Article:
#KuToo no more! Japanese women take a stand against high heels

Credit: Reuters Studio
Published on June 5, 2019 - Duration: 01:35s

#KuToo no more! Japanese women take a stand against high heels

A social media campaign against dress codes and expectations that women wear high heels at work has gone viral in Japan, with thousands joining the #KuToo movement.

Grace Jerome reports.


#KuToo no more! Japanese women take a stand against high heels

Thousands of women in Japan are taking a stand against high heels.

Nearly 20,000 people have signed a petition railing against work dress codes that make high heels mandatory.

The campaign is called #KuToo - a play on the Japanese words for "shoe" and pain." It was all started by Yumi Ishikawa, who submitted the petition to the health ministry on Monday (June 3).

(SOUNDBITE) (Japanese) #KUTOO CAMPAIGN FOUNDER, YUMI ISHIKAWA SAYING: "Many people need to realize there is a fundamental sexual discrimination.

We need to be angry about this.

But we've been taught to live with it for many years.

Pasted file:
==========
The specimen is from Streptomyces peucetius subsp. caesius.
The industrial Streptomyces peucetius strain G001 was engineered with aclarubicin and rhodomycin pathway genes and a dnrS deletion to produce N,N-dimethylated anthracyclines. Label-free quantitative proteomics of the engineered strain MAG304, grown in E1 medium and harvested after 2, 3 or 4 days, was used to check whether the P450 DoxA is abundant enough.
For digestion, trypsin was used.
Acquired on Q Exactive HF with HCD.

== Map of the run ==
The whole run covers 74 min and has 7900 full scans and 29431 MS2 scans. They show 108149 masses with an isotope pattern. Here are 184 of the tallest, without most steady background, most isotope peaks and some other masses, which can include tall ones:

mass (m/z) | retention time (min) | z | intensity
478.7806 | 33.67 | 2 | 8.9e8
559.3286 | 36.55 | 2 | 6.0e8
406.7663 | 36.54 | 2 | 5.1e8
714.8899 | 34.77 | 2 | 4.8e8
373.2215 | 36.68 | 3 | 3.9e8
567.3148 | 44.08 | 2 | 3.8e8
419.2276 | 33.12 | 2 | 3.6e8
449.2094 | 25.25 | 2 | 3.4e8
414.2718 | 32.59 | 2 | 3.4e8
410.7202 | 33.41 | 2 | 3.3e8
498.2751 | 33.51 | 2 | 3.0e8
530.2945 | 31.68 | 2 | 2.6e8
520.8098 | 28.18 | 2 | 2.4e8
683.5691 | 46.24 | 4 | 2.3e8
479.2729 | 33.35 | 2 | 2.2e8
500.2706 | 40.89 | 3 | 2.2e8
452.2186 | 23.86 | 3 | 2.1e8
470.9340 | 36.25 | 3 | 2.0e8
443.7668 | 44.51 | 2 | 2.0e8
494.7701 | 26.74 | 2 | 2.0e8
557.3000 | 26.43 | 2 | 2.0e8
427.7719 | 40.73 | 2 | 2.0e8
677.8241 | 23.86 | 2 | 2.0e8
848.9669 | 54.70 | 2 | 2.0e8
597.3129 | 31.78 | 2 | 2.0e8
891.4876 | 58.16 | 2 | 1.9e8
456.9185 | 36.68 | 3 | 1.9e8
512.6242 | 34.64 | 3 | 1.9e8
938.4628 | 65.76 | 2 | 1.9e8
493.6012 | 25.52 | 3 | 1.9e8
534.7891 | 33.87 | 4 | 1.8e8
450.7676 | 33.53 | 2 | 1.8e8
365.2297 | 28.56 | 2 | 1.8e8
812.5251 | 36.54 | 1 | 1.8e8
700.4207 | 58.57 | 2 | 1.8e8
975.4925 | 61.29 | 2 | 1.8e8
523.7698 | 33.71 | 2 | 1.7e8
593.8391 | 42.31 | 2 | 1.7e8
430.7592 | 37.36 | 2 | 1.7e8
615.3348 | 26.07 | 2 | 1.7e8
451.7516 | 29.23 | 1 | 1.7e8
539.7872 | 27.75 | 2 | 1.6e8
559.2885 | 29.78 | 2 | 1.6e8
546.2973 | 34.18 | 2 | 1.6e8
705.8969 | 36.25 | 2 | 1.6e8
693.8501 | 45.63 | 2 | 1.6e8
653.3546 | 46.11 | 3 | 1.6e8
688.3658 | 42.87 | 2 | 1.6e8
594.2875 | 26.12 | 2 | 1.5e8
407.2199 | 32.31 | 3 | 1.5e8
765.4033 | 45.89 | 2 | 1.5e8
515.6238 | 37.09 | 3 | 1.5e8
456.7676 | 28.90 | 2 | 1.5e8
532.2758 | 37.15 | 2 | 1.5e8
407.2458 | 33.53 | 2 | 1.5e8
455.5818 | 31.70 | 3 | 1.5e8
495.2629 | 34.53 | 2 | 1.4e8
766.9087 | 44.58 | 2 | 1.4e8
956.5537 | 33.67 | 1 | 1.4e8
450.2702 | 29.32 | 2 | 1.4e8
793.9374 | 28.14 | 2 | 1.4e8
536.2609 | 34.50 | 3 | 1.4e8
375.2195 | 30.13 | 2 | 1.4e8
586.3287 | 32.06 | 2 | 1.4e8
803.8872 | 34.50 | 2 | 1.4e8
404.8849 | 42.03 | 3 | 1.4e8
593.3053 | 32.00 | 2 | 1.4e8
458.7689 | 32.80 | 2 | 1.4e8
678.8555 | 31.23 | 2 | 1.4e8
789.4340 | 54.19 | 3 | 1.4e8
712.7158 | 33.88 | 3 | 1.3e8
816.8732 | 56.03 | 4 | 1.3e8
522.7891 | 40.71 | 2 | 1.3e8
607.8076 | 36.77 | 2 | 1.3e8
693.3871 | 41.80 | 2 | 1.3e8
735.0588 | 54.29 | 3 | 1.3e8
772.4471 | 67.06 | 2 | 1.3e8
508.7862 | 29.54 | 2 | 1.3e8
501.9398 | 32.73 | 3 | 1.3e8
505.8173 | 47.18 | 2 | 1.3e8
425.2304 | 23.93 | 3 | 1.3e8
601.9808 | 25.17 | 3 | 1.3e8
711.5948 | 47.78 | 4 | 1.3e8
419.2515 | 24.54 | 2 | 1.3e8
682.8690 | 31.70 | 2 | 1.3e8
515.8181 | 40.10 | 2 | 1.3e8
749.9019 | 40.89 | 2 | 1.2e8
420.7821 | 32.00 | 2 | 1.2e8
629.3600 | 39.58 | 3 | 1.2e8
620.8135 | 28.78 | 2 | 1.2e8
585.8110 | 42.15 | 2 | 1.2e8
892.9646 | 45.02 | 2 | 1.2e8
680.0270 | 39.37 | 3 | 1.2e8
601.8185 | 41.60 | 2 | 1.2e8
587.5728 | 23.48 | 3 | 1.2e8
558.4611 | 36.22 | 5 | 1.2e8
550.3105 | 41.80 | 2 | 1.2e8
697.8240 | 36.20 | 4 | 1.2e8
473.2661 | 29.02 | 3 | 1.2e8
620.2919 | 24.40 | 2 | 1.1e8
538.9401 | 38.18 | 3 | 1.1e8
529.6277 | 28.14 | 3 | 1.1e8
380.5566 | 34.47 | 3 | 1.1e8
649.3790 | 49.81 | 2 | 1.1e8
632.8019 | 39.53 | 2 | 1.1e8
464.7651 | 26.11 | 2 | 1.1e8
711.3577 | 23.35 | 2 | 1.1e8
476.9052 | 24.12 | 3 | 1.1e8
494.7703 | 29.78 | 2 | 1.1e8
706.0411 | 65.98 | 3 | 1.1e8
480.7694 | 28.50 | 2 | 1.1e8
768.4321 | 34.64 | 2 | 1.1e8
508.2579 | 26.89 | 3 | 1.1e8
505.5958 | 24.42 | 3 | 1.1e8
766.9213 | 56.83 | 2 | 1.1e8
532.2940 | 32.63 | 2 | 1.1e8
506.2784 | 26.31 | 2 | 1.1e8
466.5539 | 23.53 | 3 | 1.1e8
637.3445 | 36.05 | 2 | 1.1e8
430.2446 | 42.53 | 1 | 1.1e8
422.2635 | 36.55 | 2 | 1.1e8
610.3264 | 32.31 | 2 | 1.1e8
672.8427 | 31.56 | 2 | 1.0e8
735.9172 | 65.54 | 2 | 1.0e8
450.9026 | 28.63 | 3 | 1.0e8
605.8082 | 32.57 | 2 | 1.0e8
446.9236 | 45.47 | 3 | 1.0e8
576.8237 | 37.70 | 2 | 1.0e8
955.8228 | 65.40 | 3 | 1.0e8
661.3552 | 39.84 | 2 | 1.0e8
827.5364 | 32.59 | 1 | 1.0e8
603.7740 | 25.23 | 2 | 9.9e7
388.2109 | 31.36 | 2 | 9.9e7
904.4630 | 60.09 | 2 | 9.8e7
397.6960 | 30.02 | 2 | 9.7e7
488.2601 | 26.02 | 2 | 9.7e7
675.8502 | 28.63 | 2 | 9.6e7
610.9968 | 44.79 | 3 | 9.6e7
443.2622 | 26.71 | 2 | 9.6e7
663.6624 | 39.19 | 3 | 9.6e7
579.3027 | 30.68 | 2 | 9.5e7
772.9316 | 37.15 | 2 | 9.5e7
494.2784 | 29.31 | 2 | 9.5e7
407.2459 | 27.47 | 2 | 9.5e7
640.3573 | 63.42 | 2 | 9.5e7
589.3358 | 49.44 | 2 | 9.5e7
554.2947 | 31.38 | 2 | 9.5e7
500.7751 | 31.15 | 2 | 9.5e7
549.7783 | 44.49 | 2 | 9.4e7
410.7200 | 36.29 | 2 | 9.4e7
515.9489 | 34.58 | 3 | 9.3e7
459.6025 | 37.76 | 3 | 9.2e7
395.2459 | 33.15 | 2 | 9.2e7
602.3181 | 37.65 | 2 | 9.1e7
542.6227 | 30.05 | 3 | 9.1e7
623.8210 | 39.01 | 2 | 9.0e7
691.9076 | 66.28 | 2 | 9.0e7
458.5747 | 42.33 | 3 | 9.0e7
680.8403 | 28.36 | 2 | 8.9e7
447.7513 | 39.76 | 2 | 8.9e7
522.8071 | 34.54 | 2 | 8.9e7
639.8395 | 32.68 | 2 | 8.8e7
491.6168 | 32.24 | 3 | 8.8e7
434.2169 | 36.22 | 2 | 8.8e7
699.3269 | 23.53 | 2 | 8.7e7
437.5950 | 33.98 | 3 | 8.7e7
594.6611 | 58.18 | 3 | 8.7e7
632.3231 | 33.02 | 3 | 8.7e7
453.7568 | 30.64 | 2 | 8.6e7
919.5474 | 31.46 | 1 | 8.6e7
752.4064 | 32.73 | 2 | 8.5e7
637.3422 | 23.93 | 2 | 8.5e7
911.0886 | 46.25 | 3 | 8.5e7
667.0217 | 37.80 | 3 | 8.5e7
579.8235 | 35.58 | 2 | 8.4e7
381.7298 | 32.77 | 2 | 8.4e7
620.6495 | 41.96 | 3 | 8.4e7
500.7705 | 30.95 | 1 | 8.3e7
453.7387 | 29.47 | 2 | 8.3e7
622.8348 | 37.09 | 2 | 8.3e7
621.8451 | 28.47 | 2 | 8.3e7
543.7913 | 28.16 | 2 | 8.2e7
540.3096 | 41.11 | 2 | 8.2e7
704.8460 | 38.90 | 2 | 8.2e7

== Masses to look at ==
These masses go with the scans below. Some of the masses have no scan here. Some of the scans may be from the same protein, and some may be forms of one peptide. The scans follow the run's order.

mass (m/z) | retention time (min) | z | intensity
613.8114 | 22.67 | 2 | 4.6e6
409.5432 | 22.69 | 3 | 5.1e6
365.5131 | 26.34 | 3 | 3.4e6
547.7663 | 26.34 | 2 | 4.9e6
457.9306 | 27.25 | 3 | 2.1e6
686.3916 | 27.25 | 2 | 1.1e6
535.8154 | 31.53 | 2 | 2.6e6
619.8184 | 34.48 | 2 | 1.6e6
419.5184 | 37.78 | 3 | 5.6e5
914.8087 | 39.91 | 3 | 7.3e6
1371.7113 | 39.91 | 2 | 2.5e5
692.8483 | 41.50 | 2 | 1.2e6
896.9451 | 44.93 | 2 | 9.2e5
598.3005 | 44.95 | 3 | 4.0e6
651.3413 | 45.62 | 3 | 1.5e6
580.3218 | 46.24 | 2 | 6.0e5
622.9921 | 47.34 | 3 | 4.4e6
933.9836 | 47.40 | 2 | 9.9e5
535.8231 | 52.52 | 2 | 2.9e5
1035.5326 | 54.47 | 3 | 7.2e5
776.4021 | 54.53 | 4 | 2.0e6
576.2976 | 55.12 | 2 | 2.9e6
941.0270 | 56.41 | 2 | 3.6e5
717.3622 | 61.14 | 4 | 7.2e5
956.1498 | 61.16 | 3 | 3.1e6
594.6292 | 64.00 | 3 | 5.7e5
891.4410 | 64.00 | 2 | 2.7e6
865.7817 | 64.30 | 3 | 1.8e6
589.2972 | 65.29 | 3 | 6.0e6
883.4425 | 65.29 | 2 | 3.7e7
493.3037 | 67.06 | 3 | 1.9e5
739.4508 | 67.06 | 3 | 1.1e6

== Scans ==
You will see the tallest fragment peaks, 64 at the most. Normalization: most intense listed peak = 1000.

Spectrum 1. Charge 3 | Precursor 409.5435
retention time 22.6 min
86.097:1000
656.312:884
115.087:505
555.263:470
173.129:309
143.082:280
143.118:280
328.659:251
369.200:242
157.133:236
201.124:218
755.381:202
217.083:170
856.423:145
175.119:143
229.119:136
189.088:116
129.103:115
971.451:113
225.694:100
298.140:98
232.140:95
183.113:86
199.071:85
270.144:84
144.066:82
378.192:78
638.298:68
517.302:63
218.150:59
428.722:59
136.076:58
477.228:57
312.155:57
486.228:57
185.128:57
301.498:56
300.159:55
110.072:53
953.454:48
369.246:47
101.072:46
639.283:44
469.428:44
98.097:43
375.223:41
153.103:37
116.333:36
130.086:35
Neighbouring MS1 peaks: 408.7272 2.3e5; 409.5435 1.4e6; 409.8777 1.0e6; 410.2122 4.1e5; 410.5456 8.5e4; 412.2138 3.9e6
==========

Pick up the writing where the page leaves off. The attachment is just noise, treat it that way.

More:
I think it is very important for us to be aware that we are not treated fairly, and we have to be angry about it." Ishikawa's tweets about being forced to wear heels at a part-time job at a funeral parlor nonetheless went viral, striking a chord among women who feel her pain.

(SOUNDBITE) (Japanese) 22 YEAR-OLD JAPANESE RESIDENT, YUMI TANAKA, SAYING: "I feel free and relaxed after I come home and take off my high heels.

They hurt my feet." While many companies may not explicitly require high heels, many women wear them because of tradition and social pressure.

Japan ranks low among the World Economic Forum's index of gender equality: 110 out of 149 countries.

That's despite Prime Minister Shinzo Abe's "womenomics," a policy designed to empower working women.

For Ishkawa though, a leg-up for gender diversity starts with a step down.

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